I started at the Los Alamos History Museum first thing the next morning. I knew a little bit about Los Alamos but only in the vague sort of way where I remembered that it was important from AP US History and what I gleaned from Elizabeth Church’s excellent novel The Atomic Weight of Love.

I certainly knew nothing about the history of the Los Alamos Ranch School and my New Mexican history in general is pretty shaky. I was pretty shocked by the pretty impressive list of alumni and other attendees.

Even though I knew a little bit more about the development of the bomb, it was really interesting to learn more about Oppenheimer and the rest of the scientists as well as how the social order worked in the early days. The museum gives an excellent concise but powerful picture of Los Alamos’s role in ending the war and the development of the atom bomb.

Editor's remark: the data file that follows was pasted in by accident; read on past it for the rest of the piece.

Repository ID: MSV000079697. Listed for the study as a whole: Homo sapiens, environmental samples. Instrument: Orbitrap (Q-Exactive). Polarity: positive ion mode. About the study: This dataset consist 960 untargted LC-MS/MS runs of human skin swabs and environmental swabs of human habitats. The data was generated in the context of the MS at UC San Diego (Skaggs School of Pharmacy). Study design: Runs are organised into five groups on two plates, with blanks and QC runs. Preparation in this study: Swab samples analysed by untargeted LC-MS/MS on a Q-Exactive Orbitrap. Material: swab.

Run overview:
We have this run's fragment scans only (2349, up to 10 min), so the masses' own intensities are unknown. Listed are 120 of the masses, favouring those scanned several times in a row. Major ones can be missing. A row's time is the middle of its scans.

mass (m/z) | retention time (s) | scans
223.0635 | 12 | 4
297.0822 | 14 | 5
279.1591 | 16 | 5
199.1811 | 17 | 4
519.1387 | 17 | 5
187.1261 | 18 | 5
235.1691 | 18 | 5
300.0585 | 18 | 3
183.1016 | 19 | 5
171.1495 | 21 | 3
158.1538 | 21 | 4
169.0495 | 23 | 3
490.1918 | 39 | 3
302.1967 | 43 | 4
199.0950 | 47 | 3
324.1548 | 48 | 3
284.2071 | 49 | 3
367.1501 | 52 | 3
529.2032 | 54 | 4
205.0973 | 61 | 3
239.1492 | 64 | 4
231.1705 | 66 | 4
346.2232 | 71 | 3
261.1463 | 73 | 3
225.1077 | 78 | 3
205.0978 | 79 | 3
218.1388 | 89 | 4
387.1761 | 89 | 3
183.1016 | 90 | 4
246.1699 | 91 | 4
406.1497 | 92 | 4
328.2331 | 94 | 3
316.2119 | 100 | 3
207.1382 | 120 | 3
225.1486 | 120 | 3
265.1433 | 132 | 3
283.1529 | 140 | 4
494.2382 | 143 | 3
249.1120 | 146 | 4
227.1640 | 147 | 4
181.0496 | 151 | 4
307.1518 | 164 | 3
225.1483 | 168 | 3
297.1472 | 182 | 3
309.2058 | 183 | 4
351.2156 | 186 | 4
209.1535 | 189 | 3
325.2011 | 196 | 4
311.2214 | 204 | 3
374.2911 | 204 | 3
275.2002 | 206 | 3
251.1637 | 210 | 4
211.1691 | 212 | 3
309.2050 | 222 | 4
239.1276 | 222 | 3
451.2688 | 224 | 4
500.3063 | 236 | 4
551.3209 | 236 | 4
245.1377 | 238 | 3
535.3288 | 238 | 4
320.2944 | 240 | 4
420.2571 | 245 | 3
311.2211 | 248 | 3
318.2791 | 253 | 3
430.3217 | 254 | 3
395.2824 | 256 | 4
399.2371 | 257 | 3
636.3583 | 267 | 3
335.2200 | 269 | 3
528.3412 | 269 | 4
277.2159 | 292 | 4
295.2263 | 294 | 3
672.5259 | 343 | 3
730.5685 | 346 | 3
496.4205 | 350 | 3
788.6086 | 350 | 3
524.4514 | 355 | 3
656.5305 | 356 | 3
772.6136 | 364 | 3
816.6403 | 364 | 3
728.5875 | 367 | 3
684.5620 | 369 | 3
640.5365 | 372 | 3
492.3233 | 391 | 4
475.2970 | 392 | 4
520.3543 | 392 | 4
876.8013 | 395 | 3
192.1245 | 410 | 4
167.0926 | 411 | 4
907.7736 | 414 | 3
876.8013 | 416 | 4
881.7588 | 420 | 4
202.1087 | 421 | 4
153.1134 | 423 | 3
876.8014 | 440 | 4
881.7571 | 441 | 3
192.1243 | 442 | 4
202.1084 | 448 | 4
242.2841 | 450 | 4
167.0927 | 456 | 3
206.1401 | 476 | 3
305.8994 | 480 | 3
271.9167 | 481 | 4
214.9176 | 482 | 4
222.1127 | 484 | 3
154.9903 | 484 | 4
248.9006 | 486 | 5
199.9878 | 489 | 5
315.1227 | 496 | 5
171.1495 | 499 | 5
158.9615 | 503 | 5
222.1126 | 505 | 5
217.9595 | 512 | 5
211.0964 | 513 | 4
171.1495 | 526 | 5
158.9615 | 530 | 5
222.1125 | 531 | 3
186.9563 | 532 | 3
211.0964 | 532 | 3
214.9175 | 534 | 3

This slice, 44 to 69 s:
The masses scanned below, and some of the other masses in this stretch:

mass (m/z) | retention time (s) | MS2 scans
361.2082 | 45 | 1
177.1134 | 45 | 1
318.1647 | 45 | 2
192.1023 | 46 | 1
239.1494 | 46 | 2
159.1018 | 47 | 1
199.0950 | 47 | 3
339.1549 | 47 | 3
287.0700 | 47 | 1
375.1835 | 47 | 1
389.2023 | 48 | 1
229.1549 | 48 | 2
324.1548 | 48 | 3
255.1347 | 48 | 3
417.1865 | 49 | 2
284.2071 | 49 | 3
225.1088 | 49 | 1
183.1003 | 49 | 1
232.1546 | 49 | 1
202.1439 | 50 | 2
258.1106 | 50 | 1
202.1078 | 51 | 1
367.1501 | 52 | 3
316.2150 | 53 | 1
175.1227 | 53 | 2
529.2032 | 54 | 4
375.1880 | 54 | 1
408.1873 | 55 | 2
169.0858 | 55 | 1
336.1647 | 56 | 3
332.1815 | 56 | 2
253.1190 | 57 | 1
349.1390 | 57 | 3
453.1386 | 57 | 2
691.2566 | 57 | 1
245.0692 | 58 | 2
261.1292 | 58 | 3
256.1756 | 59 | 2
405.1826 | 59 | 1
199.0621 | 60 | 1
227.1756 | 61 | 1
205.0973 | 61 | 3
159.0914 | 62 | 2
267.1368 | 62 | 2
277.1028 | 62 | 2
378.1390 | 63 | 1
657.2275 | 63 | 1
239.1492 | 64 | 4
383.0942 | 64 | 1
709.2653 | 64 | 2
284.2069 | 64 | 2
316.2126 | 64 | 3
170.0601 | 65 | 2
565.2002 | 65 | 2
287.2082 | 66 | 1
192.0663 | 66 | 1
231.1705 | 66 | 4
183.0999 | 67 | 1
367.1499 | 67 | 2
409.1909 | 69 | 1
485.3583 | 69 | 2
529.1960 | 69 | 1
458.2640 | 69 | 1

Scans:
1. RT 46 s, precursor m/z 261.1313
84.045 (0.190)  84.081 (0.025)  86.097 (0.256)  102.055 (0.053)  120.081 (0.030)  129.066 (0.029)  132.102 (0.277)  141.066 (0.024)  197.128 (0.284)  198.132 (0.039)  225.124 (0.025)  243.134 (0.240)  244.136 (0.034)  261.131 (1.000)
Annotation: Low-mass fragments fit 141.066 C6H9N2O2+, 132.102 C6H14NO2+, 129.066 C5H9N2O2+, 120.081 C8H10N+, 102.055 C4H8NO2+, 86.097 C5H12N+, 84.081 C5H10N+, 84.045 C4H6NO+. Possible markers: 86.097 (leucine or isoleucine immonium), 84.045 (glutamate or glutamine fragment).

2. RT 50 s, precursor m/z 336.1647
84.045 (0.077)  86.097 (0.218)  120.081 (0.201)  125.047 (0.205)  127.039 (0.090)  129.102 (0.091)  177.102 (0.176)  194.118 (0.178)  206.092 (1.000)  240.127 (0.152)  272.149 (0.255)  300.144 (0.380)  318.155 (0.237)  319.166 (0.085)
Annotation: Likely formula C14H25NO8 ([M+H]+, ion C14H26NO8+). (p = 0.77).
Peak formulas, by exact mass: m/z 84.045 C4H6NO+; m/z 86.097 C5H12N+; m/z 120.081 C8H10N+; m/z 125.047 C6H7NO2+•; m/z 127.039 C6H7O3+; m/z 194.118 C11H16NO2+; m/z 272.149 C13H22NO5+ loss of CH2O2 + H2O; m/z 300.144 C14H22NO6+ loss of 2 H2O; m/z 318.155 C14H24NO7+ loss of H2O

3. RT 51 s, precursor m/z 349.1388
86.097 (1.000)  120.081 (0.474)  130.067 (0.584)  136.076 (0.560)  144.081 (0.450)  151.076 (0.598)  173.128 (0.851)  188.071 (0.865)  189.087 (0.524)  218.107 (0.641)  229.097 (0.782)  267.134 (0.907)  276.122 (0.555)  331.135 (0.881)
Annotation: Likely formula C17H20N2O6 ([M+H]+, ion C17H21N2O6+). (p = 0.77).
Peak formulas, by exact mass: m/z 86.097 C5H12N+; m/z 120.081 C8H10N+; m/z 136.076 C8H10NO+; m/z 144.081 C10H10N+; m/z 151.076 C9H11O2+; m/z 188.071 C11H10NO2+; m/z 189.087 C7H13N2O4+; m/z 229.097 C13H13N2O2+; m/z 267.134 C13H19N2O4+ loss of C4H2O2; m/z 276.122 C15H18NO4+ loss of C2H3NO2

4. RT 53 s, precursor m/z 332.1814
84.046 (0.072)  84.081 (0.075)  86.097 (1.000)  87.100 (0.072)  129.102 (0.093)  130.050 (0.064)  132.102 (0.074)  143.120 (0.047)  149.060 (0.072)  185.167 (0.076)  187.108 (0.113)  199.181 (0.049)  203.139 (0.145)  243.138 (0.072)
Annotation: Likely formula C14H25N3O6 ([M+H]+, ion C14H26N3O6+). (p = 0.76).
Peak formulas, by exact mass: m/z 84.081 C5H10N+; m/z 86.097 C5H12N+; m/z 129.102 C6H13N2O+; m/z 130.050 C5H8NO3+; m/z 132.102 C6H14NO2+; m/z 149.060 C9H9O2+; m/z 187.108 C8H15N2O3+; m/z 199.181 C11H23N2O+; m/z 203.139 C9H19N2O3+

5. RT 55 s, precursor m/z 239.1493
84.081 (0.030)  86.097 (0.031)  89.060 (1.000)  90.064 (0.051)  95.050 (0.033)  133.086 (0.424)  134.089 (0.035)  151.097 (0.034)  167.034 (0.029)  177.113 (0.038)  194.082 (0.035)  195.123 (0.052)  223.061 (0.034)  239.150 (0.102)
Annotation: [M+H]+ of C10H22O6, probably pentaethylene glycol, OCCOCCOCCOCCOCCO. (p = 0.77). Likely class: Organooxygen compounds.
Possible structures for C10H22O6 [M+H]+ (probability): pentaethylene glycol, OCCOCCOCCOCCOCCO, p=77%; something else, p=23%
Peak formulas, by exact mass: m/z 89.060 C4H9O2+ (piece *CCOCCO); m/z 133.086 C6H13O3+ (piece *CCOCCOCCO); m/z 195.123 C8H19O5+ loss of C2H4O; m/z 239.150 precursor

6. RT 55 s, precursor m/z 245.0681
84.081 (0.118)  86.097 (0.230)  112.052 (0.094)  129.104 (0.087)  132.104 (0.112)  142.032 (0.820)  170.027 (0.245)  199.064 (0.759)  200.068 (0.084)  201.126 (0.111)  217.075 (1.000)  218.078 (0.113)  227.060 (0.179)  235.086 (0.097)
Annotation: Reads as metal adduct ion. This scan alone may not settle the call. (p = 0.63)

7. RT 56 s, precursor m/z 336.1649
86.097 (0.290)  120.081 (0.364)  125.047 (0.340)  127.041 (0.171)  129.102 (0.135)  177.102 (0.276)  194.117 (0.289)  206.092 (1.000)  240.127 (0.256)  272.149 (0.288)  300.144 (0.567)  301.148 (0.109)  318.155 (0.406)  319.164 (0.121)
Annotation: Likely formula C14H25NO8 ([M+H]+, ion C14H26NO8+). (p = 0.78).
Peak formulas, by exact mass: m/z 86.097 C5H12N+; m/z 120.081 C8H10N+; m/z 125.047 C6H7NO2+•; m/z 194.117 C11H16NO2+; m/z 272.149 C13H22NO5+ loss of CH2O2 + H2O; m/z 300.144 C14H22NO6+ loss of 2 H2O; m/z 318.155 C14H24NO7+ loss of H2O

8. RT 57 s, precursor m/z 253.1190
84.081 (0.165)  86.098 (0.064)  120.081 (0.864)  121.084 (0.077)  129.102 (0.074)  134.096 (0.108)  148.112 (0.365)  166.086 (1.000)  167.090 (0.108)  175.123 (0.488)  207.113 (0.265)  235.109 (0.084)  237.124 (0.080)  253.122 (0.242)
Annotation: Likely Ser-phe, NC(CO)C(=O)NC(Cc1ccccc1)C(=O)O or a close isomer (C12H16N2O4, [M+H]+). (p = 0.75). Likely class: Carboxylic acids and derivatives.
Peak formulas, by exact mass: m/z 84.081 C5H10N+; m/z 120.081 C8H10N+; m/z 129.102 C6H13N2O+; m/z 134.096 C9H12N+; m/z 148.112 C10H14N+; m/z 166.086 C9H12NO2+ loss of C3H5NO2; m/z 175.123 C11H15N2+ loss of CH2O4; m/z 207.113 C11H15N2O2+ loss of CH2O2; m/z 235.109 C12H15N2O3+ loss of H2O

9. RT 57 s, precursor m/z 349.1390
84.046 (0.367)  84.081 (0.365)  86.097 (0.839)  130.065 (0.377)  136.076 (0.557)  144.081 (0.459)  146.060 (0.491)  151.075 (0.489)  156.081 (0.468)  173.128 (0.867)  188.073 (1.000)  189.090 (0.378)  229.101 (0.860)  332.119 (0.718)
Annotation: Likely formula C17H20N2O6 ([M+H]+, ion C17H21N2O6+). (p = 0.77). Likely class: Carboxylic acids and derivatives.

After I finished with the history museum, I headed down to the Bradbury Science Museum. Affiliated with Los Alamos National Laboratory, the Bradbury is free but honestly, I didn’t enjoy it anywhere near as much as the history museum. The displays felt really busy which made reading them and following the story difficult. It was loud and I really just couldn’t focus so I decided it was time to move on.

Among the serious things I learned at the history museum I also learned this fun fact: Oppenheimer, called “Oppie” by peers, made a mean martini. I made sure to get a photo with him.

Topaz Museum and Historic Site

A cursory Google of my intended route had turned up the (free) Great Basin Museum in Delta, Utah. I figured I could use a leg stretch when I arrived after driving across the state so I pulled in behind the visitor center and walked around the corner.

Before I reached my intended museum, I noticed the Topaz Museum sign. This gorgeous building, with its exterior clad shou sugi ban style, stood out in the plain western Utah town. I’m a little embarrassed but I wandered inside partially not knowing what to expect and partially expecting a rock museum.